A Brief History of the Shaka sign

The shaka sign, made with the thumb and pinkie up, and the three middle fingers curled into a fist, then lightly shaken, is ubiquitous in Hawaii. Locals use it as a sign of solidarity and friendship. It can be used to say “howzit? (how’s it going?)” or “thanks” or “hello” or “hang loose.” Most associate it with Hawai’i but some believe it’s roots began in California.

Here in Hawai’i, when attempting to seek the origins of the shaka, no one can definitively say where it came from. There are a few different origin stories that revolve around a “man” missing his three middle fingers. Some believe it began with a surfer who lost his three middle fingers to a shark. Another story is that a young man lost his fingers while throwing dynamite into the ocean. Still another variation is that a man in the 1960’s lost his fingers in an industrial accident and was known by all his neighbors, including the mayor. When the mayor was running for re-election, he adopted the man’s missing-digit wave while he campaigned.

Finally, one story that seems to be catching steam as the definitive truth involves a man named Hamana Kalili. Kalili lost three fingers to a sugar cane feeder. Once he lost his fingers, he could no longer work in the mill so he became a security guard. Part of his duties included overseeing the train that carried away the sugar cane. When kids would try to sneak onto the train, they would give the “all clear” sign to their friends by mocking Kalili’s fingerless wave. Charming!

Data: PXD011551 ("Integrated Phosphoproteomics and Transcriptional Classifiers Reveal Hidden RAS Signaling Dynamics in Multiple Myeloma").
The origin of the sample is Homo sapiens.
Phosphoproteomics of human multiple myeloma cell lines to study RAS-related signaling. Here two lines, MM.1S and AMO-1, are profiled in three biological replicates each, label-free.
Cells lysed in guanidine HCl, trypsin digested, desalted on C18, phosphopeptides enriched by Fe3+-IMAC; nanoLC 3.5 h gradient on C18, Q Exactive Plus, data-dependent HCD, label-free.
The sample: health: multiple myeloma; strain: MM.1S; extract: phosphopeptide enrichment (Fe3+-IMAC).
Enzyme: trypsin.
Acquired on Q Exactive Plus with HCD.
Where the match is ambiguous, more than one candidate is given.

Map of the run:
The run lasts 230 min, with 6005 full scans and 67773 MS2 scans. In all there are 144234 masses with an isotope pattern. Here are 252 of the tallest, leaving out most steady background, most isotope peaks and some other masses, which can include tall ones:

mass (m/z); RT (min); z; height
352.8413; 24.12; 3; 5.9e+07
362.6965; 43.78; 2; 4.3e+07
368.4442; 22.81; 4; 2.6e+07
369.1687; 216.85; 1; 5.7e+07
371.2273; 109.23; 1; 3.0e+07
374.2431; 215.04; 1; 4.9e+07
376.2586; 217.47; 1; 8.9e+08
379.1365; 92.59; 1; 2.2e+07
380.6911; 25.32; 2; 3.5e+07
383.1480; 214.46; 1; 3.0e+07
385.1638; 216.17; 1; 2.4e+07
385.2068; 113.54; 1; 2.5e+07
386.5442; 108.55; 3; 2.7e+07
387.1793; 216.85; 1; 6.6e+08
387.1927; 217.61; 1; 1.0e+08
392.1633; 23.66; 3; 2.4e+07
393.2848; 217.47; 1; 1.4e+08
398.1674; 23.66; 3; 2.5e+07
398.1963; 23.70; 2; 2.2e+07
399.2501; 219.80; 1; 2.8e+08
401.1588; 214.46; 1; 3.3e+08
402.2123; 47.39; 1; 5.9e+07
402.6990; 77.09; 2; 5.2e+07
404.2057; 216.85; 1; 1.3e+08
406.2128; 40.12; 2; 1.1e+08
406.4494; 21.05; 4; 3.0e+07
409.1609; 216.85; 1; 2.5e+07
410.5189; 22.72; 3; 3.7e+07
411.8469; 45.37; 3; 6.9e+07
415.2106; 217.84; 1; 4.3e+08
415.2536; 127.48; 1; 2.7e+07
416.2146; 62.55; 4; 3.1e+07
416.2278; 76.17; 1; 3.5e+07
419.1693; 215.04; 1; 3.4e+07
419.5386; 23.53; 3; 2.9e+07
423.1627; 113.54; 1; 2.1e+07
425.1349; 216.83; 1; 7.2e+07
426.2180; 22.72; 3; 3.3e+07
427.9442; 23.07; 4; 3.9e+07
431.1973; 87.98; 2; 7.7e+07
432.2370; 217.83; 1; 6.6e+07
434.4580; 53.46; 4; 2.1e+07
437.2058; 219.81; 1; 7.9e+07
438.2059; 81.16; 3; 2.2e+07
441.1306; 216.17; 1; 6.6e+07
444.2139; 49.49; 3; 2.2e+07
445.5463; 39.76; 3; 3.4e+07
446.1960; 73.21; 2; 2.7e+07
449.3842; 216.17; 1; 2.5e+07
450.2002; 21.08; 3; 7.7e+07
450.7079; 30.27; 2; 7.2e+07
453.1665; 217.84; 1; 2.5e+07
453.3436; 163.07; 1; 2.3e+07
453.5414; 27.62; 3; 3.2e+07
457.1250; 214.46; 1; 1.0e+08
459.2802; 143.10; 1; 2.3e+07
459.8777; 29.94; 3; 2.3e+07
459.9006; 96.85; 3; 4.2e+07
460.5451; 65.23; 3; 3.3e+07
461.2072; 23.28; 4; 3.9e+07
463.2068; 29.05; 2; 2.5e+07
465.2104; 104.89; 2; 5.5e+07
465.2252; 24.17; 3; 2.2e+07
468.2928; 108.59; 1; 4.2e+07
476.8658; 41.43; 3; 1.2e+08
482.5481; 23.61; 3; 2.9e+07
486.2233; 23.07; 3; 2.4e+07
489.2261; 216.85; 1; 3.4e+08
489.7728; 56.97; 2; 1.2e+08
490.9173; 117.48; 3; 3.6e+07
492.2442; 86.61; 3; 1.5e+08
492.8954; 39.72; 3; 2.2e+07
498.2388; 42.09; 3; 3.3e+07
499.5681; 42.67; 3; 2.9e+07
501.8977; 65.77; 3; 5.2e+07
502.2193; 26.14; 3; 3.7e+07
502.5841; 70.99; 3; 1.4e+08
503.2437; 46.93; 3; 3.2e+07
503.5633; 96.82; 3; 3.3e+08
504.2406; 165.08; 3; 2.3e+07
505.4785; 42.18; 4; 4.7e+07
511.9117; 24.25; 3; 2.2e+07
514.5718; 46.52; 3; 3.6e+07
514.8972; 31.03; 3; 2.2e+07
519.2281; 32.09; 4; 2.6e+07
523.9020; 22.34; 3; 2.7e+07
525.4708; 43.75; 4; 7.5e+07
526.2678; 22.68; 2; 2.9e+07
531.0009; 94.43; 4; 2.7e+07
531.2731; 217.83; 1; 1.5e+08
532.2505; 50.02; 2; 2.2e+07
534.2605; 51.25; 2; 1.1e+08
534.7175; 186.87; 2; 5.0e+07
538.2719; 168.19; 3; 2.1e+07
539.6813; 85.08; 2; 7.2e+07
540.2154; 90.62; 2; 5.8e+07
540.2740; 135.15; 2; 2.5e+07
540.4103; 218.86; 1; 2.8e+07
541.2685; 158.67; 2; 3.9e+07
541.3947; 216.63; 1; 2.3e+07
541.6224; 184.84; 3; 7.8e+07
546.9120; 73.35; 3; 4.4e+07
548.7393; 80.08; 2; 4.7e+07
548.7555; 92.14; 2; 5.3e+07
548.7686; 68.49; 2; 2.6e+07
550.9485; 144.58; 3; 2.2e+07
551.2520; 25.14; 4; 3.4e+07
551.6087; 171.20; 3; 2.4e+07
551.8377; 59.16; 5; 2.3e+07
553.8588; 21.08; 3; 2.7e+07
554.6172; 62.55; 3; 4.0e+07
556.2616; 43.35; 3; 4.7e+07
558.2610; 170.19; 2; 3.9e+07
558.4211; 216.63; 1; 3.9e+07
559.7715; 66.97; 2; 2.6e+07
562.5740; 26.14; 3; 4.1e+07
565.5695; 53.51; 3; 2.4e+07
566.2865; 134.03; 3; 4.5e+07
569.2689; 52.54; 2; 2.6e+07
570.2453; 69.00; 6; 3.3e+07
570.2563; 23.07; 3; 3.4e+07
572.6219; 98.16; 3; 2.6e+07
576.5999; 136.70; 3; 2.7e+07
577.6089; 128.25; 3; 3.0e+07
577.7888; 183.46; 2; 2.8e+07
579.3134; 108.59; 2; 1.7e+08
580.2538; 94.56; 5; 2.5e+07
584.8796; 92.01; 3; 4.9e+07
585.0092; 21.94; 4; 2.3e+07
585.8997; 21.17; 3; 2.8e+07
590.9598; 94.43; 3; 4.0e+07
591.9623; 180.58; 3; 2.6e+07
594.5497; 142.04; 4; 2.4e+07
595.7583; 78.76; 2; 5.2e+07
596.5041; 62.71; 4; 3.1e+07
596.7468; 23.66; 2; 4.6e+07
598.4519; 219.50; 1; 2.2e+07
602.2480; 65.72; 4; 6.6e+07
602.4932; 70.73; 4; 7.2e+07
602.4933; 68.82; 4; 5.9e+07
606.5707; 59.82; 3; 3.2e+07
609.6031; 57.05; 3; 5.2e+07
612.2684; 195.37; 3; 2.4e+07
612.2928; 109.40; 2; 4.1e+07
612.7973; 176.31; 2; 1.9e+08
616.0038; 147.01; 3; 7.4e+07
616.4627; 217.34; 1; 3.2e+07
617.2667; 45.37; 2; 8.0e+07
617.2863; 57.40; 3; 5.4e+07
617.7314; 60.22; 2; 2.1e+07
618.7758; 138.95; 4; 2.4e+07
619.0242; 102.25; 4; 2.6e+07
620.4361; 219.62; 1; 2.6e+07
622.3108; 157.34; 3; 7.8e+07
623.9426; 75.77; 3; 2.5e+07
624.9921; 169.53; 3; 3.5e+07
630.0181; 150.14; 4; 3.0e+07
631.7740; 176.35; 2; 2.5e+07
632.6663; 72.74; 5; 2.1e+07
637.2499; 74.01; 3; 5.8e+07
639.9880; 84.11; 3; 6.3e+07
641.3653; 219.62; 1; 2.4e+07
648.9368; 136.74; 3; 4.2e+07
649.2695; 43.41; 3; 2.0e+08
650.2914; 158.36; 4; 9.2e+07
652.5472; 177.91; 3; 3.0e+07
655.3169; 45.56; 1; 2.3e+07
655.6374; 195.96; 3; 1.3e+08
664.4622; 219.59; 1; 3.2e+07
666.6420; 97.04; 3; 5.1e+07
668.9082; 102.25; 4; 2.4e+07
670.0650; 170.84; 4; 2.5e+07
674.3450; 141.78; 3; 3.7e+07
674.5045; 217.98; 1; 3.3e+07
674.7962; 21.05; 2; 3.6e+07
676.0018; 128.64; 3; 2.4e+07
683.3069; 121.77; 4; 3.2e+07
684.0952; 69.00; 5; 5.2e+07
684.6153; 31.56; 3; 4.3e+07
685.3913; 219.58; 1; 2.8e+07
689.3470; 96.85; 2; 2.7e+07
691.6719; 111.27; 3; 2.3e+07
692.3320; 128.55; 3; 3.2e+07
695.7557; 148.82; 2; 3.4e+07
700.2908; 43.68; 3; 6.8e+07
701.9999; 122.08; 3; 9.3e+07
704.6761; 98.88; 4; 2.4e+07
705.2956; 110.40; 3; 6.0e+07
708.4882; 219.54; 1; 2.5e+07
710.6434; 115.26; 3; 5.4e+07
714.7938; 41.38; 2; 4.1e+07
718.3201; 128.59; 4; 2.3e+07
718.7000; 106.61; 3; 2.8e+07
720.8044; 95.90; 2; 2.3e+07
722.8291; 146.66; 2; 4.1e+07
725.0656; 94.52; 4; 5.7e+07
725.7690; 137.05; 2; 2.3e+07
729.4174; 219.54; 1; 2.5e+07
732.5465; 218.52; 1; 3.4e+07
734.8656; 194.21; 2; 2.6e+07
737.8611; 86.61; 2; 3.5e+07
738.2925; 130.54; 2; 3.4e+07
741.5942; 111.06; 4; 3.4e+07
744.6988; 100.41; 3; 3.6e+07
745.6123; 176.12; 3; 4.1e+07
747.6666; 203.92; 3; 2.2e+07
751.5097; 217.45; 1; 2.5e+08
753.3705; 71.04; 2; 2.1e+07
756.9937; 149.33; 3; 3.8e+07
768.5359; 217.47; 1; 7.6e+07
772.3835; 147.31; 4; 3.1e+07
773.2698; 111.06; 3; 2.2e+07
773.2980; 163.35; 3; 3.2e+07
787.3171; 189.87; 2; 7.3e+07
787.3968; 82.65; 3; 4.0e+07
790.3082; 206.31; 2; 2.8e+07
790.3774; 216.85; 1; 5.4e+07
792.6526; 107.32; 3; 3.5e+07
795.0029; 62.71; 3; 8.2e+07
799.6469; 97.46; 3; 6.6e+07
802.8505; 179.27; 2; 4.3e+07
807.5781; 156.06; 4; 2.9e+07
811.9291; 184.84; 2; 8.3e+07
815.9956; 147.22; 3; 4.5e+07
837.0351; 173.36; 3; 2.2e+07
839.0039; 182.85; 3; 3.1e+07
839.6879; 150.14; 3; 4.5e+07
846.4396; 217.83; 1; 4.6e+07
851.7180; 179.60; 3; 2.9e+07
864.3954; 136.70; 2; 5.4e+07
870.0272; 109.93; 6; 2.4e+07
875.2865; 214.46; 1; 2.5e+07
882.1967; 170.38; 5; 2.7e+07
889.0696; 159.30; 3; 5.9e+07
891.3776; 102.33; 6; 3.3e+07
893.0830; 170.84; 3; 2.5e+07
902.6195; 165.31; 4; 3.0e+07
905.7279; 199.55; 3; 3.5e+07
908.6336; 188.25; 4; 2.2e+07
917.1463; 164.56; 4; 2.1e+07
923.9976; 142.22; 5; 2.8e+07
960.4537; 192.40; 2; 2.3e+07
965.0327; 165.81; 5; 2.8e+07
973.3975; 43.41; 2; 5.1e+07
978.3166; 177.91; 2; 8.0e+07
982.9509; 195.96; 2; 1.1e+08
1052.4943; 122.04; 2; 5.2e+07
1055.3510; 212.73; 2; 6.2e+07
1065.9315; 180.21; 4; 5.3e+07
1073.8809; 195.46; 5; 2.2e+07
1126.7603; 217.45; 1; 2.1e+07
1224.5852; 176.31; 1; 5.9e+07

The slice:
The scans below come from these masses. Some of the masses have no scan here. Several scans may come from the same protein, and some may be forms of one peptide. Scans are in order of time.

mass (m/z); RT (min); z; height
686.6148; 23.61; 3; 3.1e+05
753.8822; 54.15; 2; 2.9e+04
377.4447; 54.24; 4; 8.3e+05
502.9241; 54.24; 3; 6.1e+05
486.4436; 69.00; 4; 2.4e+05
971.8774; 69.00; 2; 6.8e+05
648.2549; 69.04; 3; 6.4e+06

So, if that solves the mystery of how the shaka came into existence, the next question is, where does the name “shaka” come from? In the 1960’s, local TV personality David “Lippy” Espinda ended his TV car commercials with “shaka, brah!” Most believe this is the origin of the name. But, even this is in dispute.

Remember that mayor that purportedly co-opted the sign from this fingerless neighbor? Well his name was Frank Fasi (1920-2010) and he credited the late boxing promoter Bill Pacheco for flashing the sign and saying “shaka brother.” Others believe the word “shaka” is derived from the name of a Buddha, Shakyamuni, who pressed his hands together in the shapes of the shaka. Another belief is that shaka is an amalgamation of “shark eye,” a compliment given to friends and relatives. The true origin of the name “shaka” may never be known.

No matter where the shaka sign came from and how it was named, shakas are a part of every day life here in Hawai’i. If someone flashes you a shaka, don’t hesitate to send one right back!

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